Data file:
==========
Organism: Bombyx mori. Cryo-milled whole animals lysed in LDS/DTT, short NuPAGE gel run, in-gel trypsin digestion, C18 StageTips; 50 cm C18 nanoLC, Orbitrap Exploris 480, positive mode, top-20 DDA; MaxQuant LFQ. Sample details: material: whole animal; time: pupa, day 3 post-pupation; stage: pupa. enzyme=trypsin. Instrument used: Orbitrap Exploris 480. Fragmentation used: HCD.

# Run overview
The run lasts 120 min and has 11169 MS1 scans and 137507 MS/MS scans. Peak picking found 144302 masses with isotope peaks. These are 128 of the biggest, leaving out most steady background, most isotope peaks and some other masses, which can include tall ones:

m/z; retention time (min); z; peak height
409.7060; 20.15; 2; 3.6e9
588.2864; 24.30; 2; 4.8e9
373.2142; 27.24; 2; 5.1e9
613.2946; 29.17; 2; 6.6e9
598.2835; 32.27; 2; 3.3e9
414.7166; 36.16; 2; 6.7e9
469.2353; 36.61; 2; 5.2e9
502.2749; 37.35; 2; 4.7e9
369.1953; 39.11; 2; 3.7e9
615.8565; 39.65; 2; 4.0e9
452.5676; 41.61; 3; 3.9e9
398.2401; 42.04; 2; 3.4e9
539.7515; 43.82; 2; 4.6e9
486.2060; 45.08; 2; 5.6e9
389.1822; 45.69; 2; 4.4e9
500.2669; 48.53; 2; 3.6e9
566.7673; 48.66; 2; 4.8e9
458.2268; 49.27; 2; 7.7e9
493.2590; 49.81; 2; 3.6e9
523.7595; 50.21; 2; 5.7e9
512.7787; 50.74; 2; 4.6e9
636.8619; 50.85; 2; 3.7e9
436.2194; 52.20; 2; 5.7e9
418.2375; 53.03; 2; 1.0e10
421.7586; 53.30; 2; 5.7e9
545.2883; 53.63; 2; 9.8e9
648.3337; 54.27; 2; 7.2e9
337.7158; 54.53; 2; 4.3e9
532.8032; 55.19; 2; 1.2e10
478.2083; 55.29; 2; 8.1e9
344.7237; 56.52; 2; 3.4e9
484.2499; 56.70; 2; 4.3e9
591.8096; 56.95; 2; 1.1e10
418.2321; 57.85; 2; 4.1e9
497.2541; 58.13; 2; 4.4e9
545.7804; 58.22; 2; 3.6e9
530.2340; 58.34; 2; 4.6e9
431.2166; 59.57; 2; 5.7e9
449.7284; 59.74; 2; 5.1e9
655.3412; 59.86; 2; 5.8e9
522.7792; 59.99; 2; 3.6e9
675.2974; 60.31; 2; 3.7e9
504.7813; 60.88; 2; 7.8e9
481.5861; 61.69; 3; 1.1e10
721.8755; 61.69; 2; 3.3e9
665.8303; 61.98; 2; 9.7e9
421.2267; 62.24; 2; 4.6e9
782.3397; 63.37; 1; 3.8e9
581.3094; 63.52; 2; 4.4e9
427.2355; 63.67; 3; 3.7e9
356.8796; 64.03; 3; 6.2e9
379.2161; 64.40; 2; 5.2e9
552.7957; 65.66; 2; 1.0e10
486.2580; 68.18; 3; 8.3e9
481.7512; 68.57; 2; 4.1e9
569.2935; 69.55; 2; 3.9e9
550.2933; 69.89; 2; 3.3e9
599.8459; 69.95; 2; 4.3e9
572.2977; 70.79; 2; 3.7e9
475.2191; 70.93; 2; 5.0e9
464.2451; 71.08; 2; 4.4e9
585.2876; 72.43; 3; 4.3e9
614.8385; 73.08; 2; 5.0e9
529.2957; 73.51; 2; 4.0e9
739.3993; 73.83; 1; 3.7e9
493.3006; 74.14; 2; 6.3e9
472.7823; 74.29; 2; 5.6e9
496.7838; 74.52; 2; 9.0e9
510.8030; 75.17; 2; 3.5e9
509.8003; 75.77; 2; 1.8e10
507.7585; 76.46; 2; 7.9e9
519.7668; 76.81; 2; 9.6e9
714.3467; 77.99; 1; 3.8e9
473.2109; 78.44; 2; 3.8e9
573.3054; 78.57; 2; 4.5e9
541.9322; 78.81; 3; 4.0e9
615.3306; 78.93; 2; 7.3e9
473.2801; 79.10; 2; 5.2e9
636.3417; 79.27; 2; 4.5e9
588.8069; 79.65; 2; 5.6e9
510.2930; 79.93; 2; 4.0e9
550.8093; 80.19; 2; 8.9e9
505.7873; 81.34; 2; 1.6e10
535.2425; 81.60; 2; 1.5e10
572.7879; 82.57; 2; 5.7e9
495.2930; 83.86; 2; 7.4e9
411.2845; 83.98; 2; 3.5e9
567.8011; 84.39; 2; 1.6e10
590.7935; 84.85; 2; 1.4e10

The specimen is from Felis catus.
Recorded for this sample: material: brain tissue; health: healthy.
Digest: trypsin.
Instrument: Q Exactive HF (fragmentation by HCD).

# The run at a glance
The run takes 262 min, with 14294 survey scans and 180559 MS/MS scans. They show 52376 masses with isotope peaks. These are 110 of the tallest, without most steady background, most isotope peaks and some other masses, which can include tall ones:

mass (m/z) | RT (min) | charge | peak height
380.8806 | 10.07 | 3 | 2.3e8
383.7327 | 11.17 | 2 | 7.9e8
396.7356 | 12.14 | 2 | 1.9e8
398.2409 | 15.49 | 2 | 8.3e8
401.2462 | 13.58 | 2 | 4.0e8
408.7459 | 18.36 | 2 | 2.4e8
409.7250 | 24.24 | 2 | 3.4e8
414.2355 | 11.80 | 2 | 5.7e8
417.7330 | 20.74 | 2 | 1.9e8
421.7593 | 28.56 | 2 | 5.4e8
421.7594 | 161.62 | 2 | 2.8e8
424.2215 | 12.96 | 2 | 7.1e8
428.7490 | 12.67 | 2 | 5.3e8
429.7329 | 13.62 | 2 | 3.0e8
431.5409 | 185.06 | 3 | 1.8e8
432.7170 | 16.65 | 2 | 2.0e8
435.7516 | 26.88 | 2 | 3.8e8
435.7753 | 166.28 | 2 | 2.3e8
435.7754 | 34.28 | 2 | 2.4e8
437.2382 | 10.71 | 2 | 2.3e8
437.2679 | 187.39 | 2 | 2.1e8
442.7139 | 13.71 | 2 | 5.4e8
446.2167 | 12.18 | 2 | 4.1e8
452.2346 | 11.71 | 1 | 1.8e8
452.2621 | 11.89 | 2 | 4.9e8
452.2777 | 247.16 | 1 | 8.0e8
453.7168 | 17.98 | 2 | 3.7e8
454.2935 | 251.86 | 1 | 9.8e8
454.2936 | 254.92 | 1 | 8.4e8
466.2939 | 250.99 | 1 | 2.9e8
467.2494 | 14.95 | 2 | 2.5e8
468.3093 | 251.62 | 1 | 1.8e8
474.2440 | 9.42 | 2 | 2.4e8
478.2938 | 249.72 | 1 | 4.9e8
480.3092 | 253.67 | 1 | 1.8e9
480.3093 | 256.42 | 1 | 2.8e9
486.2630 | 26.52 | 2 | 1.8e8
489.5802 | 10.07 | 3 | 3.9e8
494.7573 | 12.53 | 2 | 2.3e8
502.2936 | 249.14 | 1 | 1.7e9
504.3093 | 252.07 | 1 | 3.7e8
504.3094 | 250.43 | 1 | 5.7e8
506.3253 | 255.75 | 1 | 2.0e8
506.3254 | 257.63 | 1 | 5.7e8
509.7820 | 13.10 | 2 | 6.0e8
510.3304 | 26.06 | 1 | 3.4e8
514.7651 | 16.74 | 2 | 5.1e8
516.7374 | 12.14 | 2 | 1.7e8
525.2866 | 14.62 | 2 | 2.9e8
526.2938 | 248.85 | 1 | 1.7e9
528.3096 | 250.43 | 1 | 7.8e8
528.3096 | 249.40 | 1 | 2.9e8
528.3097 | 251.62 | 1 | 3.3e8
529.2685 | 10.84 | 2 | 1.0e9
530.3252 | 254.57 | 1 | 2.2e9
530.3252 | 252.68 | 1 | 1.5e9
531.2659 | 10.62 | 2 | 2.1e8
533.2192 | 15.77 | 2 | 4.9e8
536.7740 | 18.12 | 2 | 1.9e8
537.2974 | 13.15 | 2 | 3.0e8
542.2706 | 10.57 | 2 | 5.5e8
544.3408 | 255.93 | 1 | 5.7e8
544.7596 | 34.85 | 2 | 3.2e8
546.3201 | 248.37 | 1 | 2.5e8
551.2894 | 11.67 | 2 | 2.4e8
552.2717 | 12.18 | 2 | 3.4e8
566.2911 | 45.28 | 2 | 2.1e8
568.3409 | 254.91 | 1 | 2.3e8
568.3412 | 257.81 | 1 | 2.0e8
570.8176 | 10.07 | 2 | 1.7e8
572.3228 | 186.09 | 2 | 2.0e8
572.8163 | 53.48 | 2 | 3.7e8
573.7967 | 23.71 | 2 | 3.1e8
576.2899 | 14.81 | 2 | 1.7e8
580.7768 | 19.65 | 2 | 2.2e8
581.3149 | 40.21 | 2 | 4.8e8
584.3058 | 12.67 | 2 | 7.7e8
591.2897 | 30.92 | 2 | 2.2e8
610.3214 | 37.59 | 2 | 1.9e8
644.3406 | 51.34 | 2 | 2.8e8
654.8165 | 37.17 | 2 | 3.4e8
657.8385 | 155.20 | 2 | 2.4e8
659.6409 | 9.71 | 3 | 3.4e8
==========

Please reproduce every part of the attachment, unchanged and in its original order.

Organism: Bombyx mori. Cryo-milled whole animals lysed in LDS/DTT, short NuPAGE gel run, in-gel trypsin digestion, C18 StageTips; 50 cm C18 nanoLC, Orbitrap Exploris 480, positive mode, top-20 DDA; MaxQuant LFQ. Sample details: material: whole animal; time: pupa, day 3 post-pupation; stage: pupa. enzyme=trypsin. Instrument used: Orbitrap Exploris 480. Fragmentation used: HCD.

# Run overview
The run lasts 120 min and has 11169 MS1 scans and 137507 MS/MS scans. Peak picking found 144302 masses with isotope peaks. These are 128 of the biggest, leaving out most steady background, most isotope peaks and some other masses, which can include tall ones:

m/z; retention time (min); z; peak height
409.7060; 20.15; 2; 3.6e9
588.2864; 24.30; 2; 4.8e9
373.2142; 27.24; 2; 5.1e9
613.2946; 29.17; 2; 6.6e9
598.2835; 32.27; 2; 3.3e9
414.7166; 36.16; 2; 6.7e9
469.2353; 36.61; 2; 5.2e9
502.2749; 37.35; 2; 4.7e9
369.1953; 39.11; 2; 3.7e9
615.8565; 39.65; 2; 4.0e9
452.5676; 41.61; 3; 3.9e9
398.2401; 42.04; 2; 3.4e9
539.7515; 43.82; 2; 4.6e9
486.2060; 45.08; 2; 5.6e9
389.1822; 45.69; 2; 4.4e9
500.2669; 48.53; 2; 3.6e9
566.7673; 48.66; 2; 4.8e9
458.2268; 49.27; 2; 7.7e9
493.2590; 49.81; 2; 3.6e9
523.7595; 50.21; 2; 5.7e9
512.7787; 50.74; 2; 4.6e9
636.8619; 50.85; 2; 3.7e9
436.2194; 52.20; 2; 5.7e9
418.2375; 53.03; 2; 1.0e10
421.7586; 53.30; 2; 5.7e9
545.2883; 53.63; 2; 9.8e9
648.3337; 54.27; 2; 7.2e9
337.7158; 54.53; 2; 4.3e9
532.8032; 55.19; 2; 1.2e10
478.2083; 55.29; 2; 8.1e9
344.7237; 56.52; 2; 3.4e9
484.2499; 56.70; 2; 4.3e9
591.8096; 56.95; 2; 1.1e10
418.2321; 57.85; 2; 4.1e9
497.2541; 58.13; 2; 4.4e9
545.7804; 58.22; 2; 3.6e9
530.2340; 58.34; 2; 4.6e9
431.2166; 59.57; 2; 5.7e9
449.7284; 59.74; 2; 5.1e9
655.3412; 59.86; 2; 5.8e9
522.7792; 59.99; 2; 3.6e9
675.2974; 60.31; 2; 3.7e9
504.7813; 60.88; 2; 7.8e9
481.5861; 61.69; 3; 1.1e10
721.8755; 61.69; 2; 3.3e9
665.8303; 61.98; 2; 9.7e9
421.2267; 62.24; 2; 4.6e9
782.3397; 63.37; 1; 3.8e9
581.3094; 63.52; 2; 4.4e9
427.2355; 63.67; 3; 3.7e9
356.8796; 64.03; 3; 6.2e9
379.2161; 64.40; 2; 5.2e9
552.7957; 65.66; 2; 1.0e10
486.2580; 68.18; 3; 8.3e9
481.7512; 68.57; 2; 4.1e9
569.2935; 69.55; 2; 3.9e9
550.2933; 69.89; 2; 3.3e9
599.8459; 69.95; 2; 4.3e9
572.2977; 70.79; 2; 3.7e9
475.2191; 70.93; 2; 5.0e9
464.2451; 71.08; 2; 4.4e9
585.2876; 72.43; 3; 4.3e9
614.8385; 73.08; 2; 5.0e9
529.2957; 73.51; 2; 4.0e9
739.3993; 73.83; 1; 3.7e9
493.3006; 74.14; 2; 6.3e9
472.7823; 74.29; 2; 5.6e9
496.7838; 74.52; 2; 9.0e9
510.8030; 75.17; 2; 3.5e9
509.8003; 75.77; 2; 1.8e10
507.7585; 76.46; 2; 7.9e9
519.7668; 76.81; 2; 9.6e9
714.3467; 77.99; 1; 3.8e9
473.2109; 78.44; 2; 3.8e9
573.3054; 78.57; 2; 4.5e9
541.9322; 78.81; 3; 4.0e9
615.3306; 78.93; 2; 7.3e9
473.2801; 79.10; 2; 5.2e9
636.3417; 79.27; 2; 4.5e9
588.8069; 79.65; 2; 5.6e9
510.2930; 79.93; 2; 4.0e9
550.8093; 80.19; 2; 8.9e9
505.7873; 81.34; 2; 1.6e10
535.2425; 81.60; 2; 1.5e10
572.7879; 82.57; 2; 5.7e9
495.2930; 83.86; 2; 7.4e9
411.2845; 83.98; 2; 3.5e9
567.8011; 84.39; 2; 1.6e10
590.7935; 84.85; 2; 1.4e10

The specimen is from Felis catus.
Recorded for this sample: material: brain tissue; health: healthy.
Digest: trypsin.
Instrument: Q Exactive HF (fragmentation by HCD).

# The run at a glance
The run takes 262 min, with 14294 survey scans and 180559 MS/MS scans. They show 52376 masses with isotope peaks. These are 110 of the tallest, without most steady background, most isotope peaks and some other masses, which can include tall ones:

mass (m/z) | RT (min) | charge | peak height
380.8806 | 10.07 | 3 | 2.3e8
383.7327 | 11.17 | 2 | 7.9e8
396.7356 | 12.14 | 2 | 1.9e8
398.2409 | 15.49 | 2 | 8.3e8
401.2462 | 13.58 | 2 | 4.0e8
408.7459 | 18.36 | 2 | 2.4e8
409.7250 | 24.24 | 2 | 3.4e8
414.2355 | 11.80 | 2 | 5.7e8
417.7330 | 20.74 | 2 | 1.9e8
421.7593 | 28.56 | 2 | 5.4e8
421.7594 | 161.62 | 2 | 2.8e8
424.2215 | 12.96 | 2 | 7.1e8
428.7490 | 12.67 | 2 | 5.3e8
429.7329 | 13.62 | 2 | 3.0e8
431.5409 | 185.06 | 3 | 1.8e8
432.7170 | 16.65 | 2 | 2.0e8
435.7516 | 26.88 | 2 | 3.8e8
435.7753 | 166.28 | 2 | 2.3e8
435.7754 | 34.28 | 2 | 2.4e8
437.2382 | 10.71 | 2 | 2.3e8
437.2679 | 187.39 | 2 | 2.1e8
442.7139 | 13.71 | 2 | 5.4e8
446.2167 | 12.18 | 2 | 4.1e8
452.2346 | 11.71 | 1 | 1.8e8
452.2621 | 11.89 | 2 | 4.9e8
452.2777 | 247.16 | 1 | 8.0e8
453.7168 | 17.98 | 2 | 3.7e8
454.2935 | 251.86 | 1 | 9.8e8
454.2936 | 254.92 | 1 | 8.4e8
466.2939 | 250.99 | 1 | 2.9e8
467.2494 | 14.95 | 2 | 2.5e8
468.3093 | 251.62 | 1 | 1.8e8
474.2440 | 9.42 | 2 | 2.4e8
478.2938 | 249.72 | 1 | 4.9e8
480.3092 | 253.67 | 1 | 1.8e9
480.3093 | 256.42 | 1 | 2.8e9
486.2630 | 26.52 | 2 | 1.8e8
489.5802 | 10.07 | 3 | 3.9e8
494.7573 | 12.53 | 2 | 2.3e8
502.2936 | 249.14 | 1 | 1.7e9
504.3093 | 252.07 | 1 | 3.7e8
504.3094 | 250.43 | 1 | 5.7e8
506.3253 | 255.75 | 1 | 2.0e8
506.3254 | 257.63 | 1 | 5.7e8
509.7820 | 13.10 | 2 | 6.0e8
510.3304 | 26.06 | 1 | 3.4e8
514.7651 | 16.74 | 2 | 5.1e8
516.7374 | 12.14 | 2 | 1.7e8
525.2866 | 14.62 | 2 | 2.9e8
526.2938 | 248.85 | 1 | 1.7e9
528.3096 | 250.43 | 1 | 7.8e8
528.3096 | 249.40 | 1 | 2.9e8
528.3097 | 251.62 | 1 | 3.3e8
529.2685 | 10.84 | 2 | 1.0e9
530.3252 | 254.57 | 1 | 2.2e9
530.3252 | 252.68 | 1 | 1.5e9
531.2659 | 10.62 | 2 | 2.1e8
533.2192 | 15.77 | 2 | 4.9e8
536.7740 | 18.12 | 2 | 1.9e8
537.2974 | 13.15 | 2 | 3.0e8
542.2706 | 10.57 | 2 | 5.5e8
544.3408 | 255.93 | 1 | 5.7e8
544.7596 | 34.85 | 2 | 3.2e8
546.3201 | 248.37 | 1 | 2.5e8
551.2894 | 11.67 | 2 | 2.4e8
552.2717 | 12.18 | 2 | 3.4e8
566.2911 | 45.28 | 2 | 2.1e8
568.3409 | 254.91 | 1 | 2.3e8
568.3412 | 257.81 | 1 | 2.0e8
570.8176 | 10.07 | 2 | 1.7e8
572.3228 | 186.09 | 2 | 2.0e8
572.8163 | 53.48 | 2 | 3.7e8
573.7967 | 23.71 | 2 | 3.1e8
576.2899 | 14.81 | 2 | 1.7e8
580.7768 | 19.65 | 2 | 2.2e8
581.3149 | 40.21 | 2 | 4.8e8
584.3058 | 12.67 | 2 | 7.7e8
591.2897 | 30.92 | 2 | 2.2e8
610.3214 | 37.59 | 2 | 1.9e8
644.3406 | 51.34 | 2 | 2.8e8
654.8165 | 37.17 | 2 | 3.4e8
657.8385 | 155.20 | 2 | 2.4e8
659.6409 | 9.71 | 3 | 3.4e8